Clinical psychologists are experts in mental health. They have undertaken highly specialised training in the diagnosis and psychological treatment of mental, behavioural and emotional disorders. Clinical psychology is a science-based profession which integrates theory and clinical practice to understand, prevent, and relieve psychologically based distress or dysfunction.
What does a clinical psychologist do?
A clinical psychologist is able to assess your symptoms of psychological distress. Central to practice are psychological assessment, clinical formulation and psychotherapy. A clinical psychologist is able to make a diagnosis and work with you to develop a management plan for your treatment and recovery. Clinical psychologists do not prescribe medication, rather they use psychological techniques, such as cognitive behavioural therapy (CBT) and psychodynamic therapy to treat you.
While clinical psychology is focused on the assessment and evidence-based treatment of mental illness, clinical psychologists also work in private practice offering short-term and long-term outpatient services to clients who need help coping with all forms of psychological distress. Some clinical psychologists work in other settings, performing research, teaching university courses and offering consultation services.
Clinical psychologists have specific skills that they employ in their work, including:
- Understanding the broad expanse of mental health issues and how they may occur at any age.
- An extensive knowledge of mental illness and how to diagnose and treat it.
- Psychological tests in order to assess your problem and be more effective in understanding and treating patients
- Consulting with a variety of other health professionals and organisations about behaviour, emotions, and severe mental distress.
- Being able to perform research and collect data to enhance the understanding of clinical psychology.
How can a clinical psychologist help?
Common reasons why someone might see a clinical psychologist include:
A clinical psychologist can be of particular help if your mental health condition:
- Is complex or difficult to diagnose
- Involves suicidal ideas or plans
- Isn’t responding to standard treatment through your GP (family doctor).
As part of their work, a clinical psychologist can:
- Help you to manage a long-term mental health condition
- Provide advice about lifestyle changes
- Work with you individually, or with you and your partner, family or carers
- Provide second opinions and advice to other mental health professionals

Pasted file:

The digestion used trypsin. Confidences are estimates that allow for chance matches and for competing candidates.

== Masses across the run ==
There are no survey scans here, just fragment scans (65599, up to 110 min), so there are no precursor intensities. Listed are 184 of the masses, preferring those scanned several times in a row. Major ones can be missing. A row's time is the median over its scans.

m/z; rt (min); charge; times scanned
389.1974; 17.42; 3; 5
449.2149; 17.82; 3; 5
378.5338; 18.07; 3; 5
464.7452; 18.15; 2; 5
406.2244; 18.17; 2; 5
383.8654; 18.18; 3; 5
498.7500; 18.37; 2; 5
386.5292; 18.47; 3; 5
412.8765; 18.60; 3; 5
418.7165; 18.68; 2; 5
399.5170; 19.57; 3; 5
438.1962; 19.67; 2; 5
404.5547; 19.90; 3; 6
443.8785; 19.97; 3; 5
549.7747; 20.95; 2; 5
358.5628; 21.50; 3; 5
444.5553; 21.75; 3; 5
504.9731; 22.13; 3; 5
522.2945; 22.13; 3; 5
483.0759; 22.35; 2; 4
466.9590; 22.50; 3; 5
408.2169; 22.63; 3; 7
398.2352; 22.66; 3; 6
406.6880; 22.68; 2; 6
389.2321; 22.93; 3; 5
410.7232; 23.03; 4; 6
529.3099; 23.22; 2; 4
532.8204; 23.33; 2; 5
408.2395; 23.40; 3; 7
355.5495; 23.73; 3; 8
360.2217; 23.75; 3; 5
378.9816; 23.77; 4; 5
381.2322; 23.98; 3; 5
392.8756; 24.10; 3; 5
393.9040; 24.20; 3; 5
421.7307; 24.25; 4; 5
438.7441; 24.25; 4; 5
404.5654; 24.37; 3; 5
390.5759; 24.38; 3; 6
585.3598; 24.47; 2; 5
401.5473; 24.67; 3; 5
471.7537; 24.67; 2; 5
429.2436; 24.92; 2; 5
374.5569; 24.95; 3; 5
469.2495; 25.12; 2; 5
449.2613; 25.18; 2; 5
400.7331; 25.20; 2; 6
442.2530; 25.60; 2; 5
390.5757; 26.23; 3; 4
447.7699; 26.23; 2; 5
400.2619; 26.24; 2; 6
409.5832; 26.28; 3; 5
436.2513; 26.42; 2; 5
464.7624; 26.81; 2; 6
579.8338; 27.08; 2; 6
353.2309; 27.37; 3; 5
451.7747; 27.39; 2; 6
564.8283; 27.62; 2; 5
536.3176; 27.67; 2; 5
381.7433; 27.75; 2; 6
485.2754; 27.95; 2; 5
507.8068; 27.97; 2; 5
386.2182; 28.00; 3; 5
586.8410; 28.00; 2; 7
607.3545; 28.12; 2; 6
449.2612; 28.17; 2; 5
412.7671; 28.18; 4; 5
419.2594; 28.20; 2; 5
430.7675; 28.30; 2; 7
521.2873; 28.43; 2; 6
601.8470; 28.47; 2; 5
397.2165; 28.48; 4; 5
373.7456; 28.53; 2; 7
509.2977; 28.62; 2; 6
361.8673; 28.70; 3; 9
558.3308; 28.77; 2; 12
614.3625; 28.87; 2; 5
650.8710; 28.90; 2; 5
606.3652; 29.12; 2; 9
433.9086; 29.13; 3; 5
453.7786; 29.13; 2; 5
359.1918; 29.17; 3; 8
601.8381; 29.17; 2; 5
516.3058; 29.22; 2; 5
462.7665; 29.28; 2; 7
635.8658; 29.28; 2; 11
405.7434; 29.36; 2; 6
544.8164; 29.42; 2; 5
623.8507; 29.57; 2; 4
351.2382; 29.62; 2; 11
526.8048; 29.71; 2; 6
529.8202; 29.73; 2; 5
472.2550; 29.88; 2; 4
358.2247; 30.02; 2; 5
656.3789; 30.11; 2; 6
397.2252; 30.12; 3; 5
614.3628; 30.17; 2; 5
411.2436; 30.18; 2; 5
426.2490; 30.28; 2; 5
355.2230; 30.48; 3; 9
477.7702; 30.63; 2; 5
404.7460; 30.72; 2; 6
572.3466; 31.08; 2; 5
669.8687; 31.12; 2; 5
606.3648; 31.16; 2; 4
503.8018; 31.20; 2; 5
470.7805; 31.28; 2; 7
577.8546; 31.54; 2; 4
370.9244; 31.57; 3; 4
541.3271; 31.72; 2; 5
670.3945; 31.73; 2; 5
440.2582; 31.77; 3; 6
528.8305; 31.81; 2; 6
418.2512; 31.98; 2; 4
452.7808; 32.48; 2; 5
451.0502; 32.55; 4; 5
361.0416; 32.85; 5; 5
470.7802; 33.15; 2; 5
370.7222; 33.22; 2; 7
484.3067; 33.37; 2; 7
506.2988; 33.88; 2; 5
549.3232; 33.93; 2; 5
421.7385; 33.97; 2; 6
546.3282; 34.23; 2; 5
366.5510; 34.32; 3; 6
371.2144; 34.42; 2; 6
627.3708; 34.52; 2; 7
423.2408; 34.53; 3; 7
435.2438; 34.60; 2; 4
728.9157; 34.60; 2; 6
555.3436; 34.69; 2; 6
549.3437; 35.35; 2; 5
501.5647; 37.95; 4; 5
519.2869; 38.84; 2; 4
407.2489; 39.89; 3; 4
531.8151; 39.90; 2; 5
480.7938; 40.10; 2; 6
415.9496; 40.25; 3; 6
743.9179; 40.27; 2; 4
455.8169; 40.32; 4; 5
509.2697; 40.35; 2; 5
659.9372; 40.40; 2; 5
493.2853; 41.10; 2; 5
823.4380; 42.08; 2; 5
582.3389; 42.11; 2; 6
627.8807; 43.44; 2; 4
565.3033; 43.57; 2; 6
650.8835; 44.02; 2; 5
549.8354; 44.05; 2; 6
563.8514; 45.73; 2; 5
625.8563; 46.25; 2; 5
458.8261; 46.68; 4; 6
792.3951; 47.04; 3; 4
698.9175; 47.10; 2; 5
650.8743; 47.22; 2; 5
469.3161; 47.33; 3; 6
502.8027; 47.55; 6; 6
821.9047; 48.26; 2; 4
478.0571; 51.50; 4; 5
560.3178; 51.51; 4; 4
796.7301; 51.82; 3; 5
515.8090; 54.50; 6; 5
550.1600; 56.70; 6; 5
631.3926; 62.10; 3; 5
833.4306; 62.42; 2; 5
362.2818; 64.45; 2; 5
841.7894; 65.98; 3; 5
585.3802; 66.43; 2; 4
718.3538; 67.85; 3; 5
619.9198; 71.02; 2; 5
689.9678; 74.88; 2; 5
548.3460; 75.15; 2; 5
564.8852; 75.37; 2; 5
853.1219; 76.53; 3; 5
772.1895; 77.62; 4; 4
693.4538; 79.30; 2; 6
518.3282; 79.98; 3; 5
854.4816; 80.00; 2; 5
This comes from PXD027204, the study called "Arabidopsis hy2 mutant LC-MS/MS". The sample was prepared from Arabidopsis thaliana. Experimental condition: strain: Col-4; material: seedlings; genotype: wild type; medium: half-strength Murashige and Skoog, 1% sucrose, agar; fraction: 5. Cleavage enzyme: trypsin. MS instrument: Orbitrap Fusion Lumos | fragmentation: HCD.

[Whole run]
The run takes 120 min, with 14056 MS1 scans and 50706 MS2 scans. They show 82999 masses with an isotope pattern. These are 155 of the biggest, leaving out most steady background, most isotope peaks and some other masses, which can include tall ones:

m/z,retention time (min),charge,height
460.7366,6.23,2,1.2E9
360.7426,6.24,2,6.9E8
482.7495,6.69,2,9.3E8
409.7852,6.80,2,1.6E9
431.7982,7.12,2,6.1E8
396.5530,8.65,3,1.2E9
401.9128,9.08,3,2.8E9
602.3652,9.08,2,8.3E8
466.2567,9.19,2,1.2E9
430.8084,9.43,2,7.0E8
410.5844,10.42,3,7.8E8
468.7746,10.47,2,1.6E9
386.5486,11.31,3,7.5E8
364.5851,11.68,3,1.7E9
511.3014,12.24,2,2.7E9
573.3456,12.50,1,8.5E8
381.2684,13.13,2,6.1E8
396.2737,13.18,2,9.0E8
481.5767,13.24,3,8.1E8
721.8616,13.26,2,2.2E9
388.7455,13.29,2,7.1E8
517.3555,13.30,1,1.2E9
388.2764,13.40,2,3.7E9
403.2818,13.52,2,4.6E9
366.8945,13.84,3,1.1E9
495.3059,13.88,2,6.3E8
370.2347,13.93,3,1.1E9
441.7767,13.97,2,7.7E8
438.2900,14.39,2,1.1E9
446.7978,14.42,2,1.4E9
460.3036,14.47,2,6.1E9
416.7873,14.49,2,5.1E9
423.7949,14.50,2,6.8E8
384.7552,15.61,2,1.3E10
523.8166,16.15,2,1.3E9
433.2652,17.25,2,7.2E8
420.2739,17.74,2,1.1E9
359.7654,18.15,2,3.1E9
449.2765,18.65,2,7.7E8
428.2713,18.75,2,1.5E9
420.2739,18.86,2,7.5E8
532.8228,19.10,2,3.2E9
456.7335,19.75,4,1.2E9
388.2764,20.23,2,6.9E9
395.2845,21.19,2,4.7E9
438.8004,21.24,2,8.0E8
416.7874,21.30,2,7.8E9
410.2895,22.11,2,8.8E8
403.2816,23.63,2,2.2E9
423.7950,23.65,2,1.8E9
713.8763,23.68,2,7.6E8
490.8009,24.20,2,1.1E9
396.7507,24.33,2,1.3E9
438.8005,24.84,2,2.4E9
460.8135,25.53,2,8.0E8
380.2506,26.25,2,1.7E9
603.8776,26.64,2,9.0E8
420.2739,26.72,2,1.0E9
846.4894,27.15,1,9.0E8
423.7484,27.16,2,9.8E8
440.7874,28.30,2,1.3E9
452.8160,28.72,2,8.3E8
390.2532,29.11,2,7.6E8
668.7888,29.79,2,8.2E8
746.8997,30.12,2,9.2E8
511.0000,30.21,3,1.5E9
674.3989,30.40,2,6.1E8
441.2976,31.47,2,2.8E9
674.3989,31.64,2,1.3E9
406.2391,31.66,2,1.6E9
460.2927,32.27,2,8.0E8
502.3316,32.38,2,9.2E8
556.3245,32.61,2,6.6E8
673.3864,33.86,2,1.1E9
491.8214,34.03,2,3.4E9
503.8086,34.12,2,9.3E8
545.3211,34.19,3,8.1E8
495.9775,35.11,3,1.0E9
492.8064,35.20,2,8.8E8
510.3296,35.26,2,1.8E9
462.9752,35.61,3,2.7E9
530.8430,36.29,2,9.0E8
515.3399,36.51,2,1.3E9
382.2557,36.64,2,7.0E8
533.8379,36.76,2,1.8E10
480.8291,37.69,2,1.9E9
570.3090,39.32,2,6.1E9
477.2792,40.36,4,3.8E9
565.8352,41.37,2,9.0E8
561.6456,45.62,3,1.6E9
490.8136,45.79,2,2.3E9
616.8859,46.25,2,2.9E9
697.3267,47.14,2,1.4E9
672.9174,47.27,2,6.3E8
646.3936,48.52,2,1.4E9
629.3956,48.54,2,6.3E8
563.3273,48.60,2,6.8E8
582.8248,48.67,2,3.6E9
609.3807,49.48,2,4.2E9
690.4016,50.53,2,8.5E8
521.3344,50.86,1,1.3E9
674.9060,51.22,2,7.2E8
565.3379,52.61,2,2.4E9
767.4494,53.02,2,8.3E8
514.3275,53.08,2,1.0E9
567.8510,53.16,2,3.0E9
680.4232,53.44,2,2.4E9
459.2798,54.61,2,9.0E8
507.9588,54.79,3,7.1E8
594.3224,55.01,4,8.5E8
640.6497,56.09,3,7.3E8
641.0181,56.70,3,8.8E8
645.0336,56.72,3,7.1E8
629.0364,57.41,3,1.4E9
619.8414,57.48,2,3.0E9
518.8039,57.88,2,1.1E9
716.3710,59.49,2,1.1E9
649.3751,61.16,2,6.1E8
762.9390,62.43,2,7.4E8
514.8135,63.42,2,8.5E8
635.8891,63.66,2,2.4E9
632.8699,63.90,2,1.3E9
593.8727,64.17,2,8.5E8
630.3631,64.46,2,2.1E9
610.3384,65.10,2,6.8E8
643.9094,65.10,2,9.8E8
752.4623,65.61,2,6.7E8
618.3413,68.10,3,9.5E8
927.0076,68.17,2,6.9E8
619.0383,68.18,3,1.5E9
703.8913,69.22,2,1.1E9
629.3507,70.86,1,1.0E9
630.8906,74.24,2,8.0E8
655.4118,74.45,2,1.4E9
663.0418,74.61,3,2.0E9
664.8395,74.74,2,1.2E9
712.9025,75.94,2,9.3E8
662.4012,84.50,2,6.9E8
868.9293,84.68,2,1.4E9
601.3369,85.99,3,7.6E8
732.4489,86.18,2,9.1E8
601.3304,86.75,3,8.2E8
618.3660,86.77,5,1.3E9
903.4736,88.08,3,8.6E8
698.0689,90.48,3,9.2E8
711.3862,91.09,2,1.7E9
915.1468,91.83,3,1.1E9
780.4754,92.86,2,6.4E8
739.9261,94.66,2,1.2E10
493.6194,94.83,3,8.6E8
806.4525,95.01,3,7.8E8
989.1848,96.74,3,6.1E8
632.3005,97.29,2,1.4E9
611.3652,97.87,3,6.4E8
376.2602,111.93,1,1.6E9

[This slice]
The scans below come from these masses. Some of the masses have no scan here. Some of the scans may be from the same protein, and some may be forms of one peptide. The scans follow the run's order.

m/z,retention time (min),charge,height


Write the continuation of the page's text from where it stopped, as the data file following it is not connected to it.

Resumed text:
- Liaise with your GP to facilitate a referral to other health professionals, such as a psychiatrist, speech pathologist or Occupational Therapist
What can a clinical psychologist provide?
A clinical psychologist can provide and recommend a range of treatments, including:
- Psychological therapy (psychotherapy or talking therapy)
- Psychological testing to gain a better understanding of how you are functioning
- Practical advice about eating, sleeping and other ways you can help yourself get better.
- Information about your condition, which can help you to understand your symptoms and treatments
A clinical psychologist will only suggest treatments that are proven to be safe and effective (i.e. that are evidence based).
They will explain:
- Why they recommend the treatment
- How it works
- How long it might take
- How much it costs
It’s up to you whether you agree to have treatment.
What training does a clinical psychologist have?
A qualified clinical Psychologist has either a Masters or a Doctoral degree and receives one of the highest levels of education of all health care professionals, spending an average of eight years in education and training specifically in psychology. First they do an accredited undergraduate degree in psychology and then either a two-year Master’s degree or a three-year Doctoral degree in clinical psychology. Following their university training they then undertake registrar training for up to two years, overseen by the Psychology Board of Australia, to gain endorsement as a clinical psychologist. In Australia psychology is a regulated health profession under the Australian Health Practitioner Regulation Agency in partnership with the Psychology Board of Australia, however, not all clinical psychologists hold these qualifications. Only members of ACPA are guaranteed to have undertaken this training.
If you wish to learn more about a specific psychologist’s or clinical psychologist’s qualifications, go to:
www.psychologyboard.gov.au and search the Registers of Practitioners by the psychologist’s name, state and the profession of psychology; click on View Details to view their qualifications and to determine if they are endorsed as a clinical psychologist.
Where do clinical psychologists work?
Clinical psychologists work in public hospitals, community mental health services and in private consulting rooms.
Clinical psychologists may also work in government departments, schools, research centres and universities.
Many clinical psychologists take on a few different roles at the same time. They might spend part of their time at a public hospital and the rest seeing patients at their own private practice or teaching or undertaking research in a University.
- Clinical psychologists are experts in mental health
- They keep up-to-date with the latest research to improve clinical practice
- Their training means they understand complex mental health conditions
- A referral from your GP (Mental Health Care Plan) or a letter from your paediatrician allows you to claim a Medicare rebate
- You can find a clinical psychologist near you by using the ‘Find a clinical psychologist’ tab on this website.